Unfortunately, there is no single or simple answer. But a solar rebate and other incentives can reduce the cost of a PV system. This cost depends on a number of factors, such as whether it is a stand-alone system or is integrated into the building design, the size of the system, and the particular system manufacturer, retailer, and installer. For solar water heaters and space heaters, you also have to consider the price of the fuel used to back up the system. In most cases, you would have to add the cost of natural gas or electricity to get a more accurate estimate of how much you can expect to pay for a solar energy system.

It is also difficult to say how much you will save with a solar energy system, because savings depend on how much you pay your utility for electricity or natural gas, and how much your utility will pay you for any excess power that you generate with your solar system. You can ask us how much your new system will produce on an annual basis and compare that number to your annual electricity or hot water demand to get an idea of how much you will save.

What resources, grants, loans, and other incentives are there for installing a PV system?

A variety of state and local incentives are available, as noted below.

To learn more about energy saving tips and renewable energy technologies, please visit U. S. Department of Energy's Energy Saver's Web site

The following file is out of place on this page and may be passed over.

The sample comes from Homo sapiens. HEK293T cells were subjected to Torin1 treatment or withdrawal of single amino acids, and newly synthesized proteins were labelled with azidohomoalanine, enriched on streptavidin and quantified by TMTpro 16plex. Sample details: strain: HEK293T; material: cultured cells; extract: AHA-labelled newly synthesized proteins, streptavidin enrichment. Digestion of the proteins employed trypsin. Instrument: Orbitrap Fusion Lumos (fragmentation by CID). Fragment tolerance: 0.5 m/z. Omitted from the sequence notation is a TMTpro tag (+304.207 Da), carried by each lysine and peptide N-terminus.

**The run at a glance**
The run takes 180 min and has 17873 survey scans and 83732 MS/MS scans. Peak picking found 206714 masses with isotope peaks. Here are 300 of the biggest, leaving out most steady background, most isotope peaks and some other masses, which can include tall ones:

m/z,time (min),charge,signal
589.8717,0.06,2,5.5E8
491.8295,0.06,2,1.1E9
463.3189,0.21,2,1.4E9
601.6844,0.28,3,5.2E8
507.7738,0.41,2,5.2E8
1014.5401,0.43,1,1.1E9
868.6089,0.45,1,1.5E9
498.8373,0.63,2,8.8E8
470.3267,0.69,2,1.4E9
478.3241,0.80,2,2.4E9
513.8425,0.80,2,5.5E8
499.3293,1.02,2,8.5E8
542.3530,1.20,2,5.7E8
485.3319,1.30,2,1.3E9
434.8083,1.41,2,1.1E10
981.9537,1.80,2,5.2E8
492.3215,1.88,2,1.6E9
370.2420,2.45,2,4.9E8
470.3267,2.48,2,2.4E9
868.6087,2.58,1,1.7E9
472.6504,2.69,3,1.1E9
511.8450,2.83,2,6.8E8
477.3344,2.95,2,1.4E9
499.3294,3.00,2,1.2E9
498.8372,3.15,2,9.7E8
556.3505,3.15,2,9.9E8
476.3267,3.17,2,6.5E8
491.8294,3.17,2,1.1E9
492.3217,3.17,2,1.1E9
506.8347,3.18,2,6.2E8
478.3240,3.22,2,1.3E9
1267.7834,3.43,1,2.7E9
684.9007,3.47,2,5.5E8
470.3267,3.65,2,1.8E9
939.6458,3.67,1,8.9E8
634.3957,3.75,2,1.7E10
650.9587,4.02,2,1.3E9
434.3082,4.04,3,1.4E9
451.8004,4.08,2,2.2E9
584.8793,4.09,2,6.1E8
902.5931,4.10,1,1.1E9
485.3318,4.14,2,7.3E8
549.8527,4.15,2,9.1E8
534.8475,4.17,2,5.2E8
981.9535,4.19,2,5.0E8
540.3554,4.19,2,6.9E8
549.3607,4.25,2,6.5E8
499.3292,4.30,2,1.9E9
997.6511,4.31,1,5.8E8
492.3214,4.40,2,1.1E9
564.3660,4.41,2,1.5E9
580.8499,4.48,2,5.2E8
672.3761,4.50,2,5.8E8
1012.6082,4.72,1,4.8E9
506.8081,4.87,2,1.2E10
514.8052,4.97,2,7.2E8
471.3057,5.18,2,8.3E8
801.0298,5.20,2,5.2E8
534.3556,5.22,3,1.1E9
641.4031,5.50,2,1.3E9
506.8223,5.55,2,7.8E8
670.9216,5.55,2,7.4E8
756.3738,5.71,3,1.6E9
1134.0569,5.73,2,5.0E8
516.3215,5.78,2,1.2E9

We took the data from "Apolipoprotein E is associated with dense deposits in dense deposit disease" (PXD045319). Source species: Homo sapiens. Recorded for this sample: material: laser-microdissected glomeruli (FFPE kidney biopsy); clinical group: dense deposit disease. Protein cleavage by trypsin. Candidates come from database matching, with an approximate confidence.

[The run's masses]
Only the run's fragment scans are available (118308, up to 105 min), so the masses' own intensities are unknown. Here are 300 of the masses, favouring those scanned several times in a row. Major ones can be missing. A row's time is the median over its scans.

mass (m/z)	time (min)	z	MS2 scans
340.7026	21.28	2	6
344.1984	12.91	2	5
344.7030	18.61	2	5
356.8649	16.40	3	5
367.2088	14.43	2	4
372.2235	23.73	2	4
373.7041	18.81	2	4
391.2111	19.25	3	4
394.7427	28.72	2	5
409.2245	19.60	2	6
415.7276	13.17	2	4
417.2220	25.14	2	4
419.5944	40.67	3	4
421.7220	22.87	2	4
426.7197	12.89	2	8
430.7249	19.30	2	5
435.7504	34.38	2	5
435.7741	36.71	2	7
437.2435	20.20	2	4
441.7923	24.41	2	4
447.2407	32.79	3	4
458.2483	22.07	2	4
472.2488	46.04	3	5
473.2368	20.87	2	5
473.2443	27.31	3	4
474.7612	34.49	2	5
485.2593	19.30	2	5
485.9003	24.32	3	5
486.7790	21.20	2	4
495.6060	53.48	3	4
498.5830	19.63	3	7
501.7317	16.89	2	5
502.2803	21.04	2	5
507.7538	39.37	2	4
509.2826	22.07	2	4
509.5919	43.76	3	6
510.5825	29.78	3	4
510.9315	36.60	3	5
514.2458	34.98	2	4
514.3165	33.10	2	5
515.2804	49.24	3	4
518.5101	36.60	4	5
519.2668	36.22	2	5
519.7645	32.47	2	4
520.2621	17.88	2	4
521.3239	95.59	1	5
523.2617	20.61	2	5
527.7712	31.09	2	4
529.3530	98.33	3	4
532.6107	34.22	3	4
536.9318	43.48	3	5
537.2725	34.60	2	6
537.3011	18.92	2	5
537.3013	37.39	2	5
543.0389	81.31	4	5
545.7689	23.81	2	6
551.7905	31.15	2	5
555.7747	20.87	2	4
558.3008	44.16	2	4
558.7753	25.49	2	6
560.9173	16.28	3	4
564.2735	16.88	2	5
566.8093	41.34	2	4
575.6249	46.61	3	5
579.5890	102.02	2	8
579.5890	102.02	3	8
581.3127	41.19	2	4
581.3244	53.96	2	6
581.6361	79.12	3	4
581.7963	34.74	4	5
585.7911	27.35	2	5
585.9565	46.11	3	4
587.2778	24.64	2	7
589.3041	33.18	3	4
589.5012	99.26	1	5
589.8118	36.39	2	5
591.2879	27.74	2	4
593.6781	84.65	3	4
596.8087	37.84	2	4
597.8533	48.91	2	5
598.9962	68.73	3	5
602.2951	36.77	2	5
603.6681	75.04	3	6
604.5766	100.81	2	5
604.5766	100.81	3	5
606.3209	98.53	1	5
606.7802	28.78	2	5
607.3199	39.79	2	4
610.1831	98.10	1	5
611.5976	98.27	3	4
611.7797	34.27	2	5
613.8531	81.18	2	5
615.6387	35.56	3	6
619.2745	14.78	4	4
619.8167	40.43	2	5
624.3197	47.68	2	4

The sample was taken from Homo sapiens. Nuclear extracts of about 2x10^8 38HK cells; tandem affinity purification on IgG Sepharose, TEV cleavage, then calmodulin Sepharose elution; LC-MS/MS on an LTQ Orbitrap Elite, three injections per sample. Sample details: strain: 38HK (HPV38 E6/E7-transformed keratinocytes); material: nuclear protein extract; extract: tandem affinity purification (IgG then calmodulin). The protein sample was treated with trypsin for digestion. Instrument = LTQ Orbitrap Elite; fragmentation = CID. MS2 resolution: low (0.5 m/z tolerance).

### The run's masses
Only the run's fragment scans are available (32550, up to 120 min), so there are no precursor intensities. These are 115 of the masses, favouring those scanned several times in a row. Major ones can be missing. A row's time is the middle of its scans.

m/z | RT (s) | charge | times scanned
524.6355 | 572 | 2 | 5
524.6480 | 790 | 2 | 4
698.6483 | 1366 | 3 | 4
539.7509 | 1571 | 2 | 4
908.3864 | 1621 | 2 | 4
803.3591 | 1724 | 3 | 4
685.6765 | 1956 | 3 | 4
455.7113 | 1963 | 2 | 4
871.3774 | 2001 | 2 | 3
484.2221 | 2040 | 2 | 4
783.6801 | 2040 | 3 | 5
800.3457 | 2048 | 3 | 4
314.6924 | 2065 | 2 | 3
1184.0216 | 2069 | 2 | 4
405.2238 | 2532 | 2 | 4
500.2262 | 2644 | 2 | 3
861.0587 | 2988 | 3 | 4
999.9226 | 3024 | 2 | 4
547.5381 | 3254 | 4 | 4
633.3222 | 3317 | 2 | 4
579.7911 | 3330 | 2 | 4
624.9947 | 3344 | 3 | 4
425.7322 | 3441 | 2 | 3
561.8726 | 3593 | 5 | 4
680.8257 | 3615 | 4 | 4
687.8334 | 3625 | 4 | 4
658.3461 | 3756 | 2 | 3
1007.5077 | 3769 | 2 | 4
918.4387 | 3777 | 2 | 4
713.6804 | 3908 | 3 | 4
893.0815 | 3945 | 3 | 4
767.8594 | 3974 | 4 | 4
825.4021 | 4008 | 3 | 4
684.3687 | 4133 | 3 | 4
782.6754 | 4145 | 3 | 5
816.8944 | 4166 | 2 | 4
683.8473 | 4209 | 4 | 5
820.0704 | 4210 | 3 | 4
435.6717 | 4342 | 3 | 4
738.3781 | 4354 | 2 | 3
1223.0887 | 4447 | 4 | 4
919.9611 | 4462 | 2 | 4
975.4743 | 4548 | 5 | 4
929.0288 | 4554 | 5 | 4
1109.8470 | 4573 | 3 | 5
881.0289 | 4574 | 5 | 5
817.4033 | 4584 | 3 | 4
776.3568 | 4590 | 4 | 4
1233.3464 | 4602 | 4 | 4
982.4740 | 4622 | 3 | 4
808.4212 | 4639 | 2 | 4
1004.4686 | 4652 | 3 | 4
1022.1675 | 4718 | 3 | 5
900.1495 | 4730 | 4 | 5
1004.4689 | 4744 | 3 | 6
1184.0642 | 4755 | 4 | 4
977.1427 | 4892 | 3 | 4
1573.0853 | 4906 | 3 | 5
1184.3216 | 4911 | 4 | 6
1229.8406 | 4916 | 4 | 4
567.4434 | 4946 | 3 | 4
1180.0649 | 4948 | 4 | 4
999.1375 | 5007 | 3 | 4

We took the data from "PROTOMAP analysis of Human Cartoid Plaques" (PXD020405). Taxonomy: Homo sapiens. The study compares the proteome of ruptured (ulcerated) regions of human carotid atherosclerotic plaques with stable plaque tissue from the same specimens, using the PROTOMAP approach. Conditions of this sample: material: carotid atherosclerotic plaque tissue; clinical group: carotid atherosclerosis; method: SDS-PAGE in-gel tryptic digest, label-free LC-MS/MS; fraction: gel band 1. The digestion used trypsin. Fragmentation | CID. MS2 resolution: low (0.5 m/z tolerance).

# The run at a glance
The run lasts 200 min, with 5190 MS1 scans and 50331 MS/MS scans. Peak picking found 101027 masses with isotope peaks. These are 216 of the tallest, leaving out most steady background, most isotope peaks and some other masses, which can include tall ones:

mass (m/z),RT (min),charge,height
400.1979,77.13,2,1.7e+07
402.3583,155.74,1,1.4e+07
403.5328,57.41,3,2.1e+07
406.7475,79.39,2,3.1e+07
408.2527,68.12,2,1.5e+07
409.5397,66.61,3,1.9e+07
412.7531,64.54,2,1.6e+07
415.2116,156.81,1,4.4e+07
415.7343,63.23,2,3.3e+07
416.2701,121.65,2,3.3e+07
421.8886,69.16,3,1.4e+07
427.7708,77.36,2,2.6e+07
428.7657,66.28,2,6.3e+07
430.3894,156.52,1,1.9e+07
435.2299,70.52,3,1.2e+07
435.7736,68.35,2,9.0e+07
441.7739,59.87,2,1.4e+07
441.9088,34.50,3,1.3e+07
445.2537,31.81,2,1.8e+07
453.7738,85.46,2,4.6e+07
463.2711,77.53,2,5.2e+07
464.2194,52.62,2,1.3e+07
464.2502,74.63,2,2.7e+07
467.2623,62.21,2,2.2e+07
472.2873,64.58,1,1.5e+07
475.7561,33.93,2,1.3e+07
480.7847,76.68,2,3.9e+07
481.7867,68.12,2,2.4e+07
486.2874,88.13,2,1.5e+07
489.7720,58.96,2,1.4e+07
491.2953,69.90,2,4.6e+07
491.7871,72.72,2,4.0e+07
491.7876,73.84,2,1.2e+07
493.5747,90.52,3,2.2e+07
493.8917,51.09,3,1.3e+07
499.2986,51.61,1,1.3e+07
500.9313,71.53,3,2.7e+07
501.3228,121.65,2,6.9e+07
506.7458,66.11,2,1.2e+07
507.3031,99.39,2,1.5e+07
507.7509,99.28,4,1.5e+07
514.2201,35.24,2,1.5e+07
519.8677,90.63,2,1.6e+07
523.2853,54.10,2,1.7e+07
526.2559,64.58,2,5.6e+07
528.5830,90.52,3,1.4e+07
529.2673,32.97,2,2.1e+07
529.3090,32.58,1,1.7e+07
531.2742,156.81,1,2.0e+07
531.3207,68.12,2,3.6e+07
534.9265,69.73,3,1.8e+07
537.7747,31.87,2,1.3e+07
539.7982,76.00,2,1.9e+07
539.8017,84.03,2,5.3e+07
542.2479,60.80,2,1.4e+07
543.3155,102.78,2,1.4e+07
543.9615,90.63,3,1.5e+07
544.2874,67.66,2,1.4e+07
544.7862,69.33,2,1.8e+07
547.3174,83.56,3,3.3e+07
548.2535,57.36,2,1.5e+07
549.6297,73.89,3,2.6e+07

To learn more about financial incentives in your area, please visit the Database of State Incentives for Renewable Energy (DSIRE) and contact your State's Energy Office One caveat: any time you work with a contractor, it is wise to check references.

Your U.S. Department of Energy (DOE) regional support office may also be able to provide guidance.

What is net metering? Is net metering available where I live and work?

Net metering is a policy that allows homeowners to receive the full retail value for the electricity that their solar energy system produces. The term net metering refers to the method of accounting for the photovoltaic (PV) system's electricity production. Net metering allows homeowners with PV systems to use any excess electricity they produce to offset their electric bill. As the homeowner's PV system produces electricity, the kilowatts are first used for any electric appliances in the home. If the PV system produces more electricity than the homeowner needs, the extra kilowatts are fed into the utility grid. Currently, more than 30 states have metering programs across the United States.

Can I use a financing system?

Yes. Consider using a home equity loan for the purchase and installation costs of a solar photovoltaic or solar hot water system to take full advantage of federal tax deductions. Solar energy systems are viewed as a major home energy savings upgrade and there are financial tools out there that reward you for your efforts. Remember, installing a solar energy system is comparable to any other upgrade you might do to your home, such as installing a new deck or remodeling a kitchen.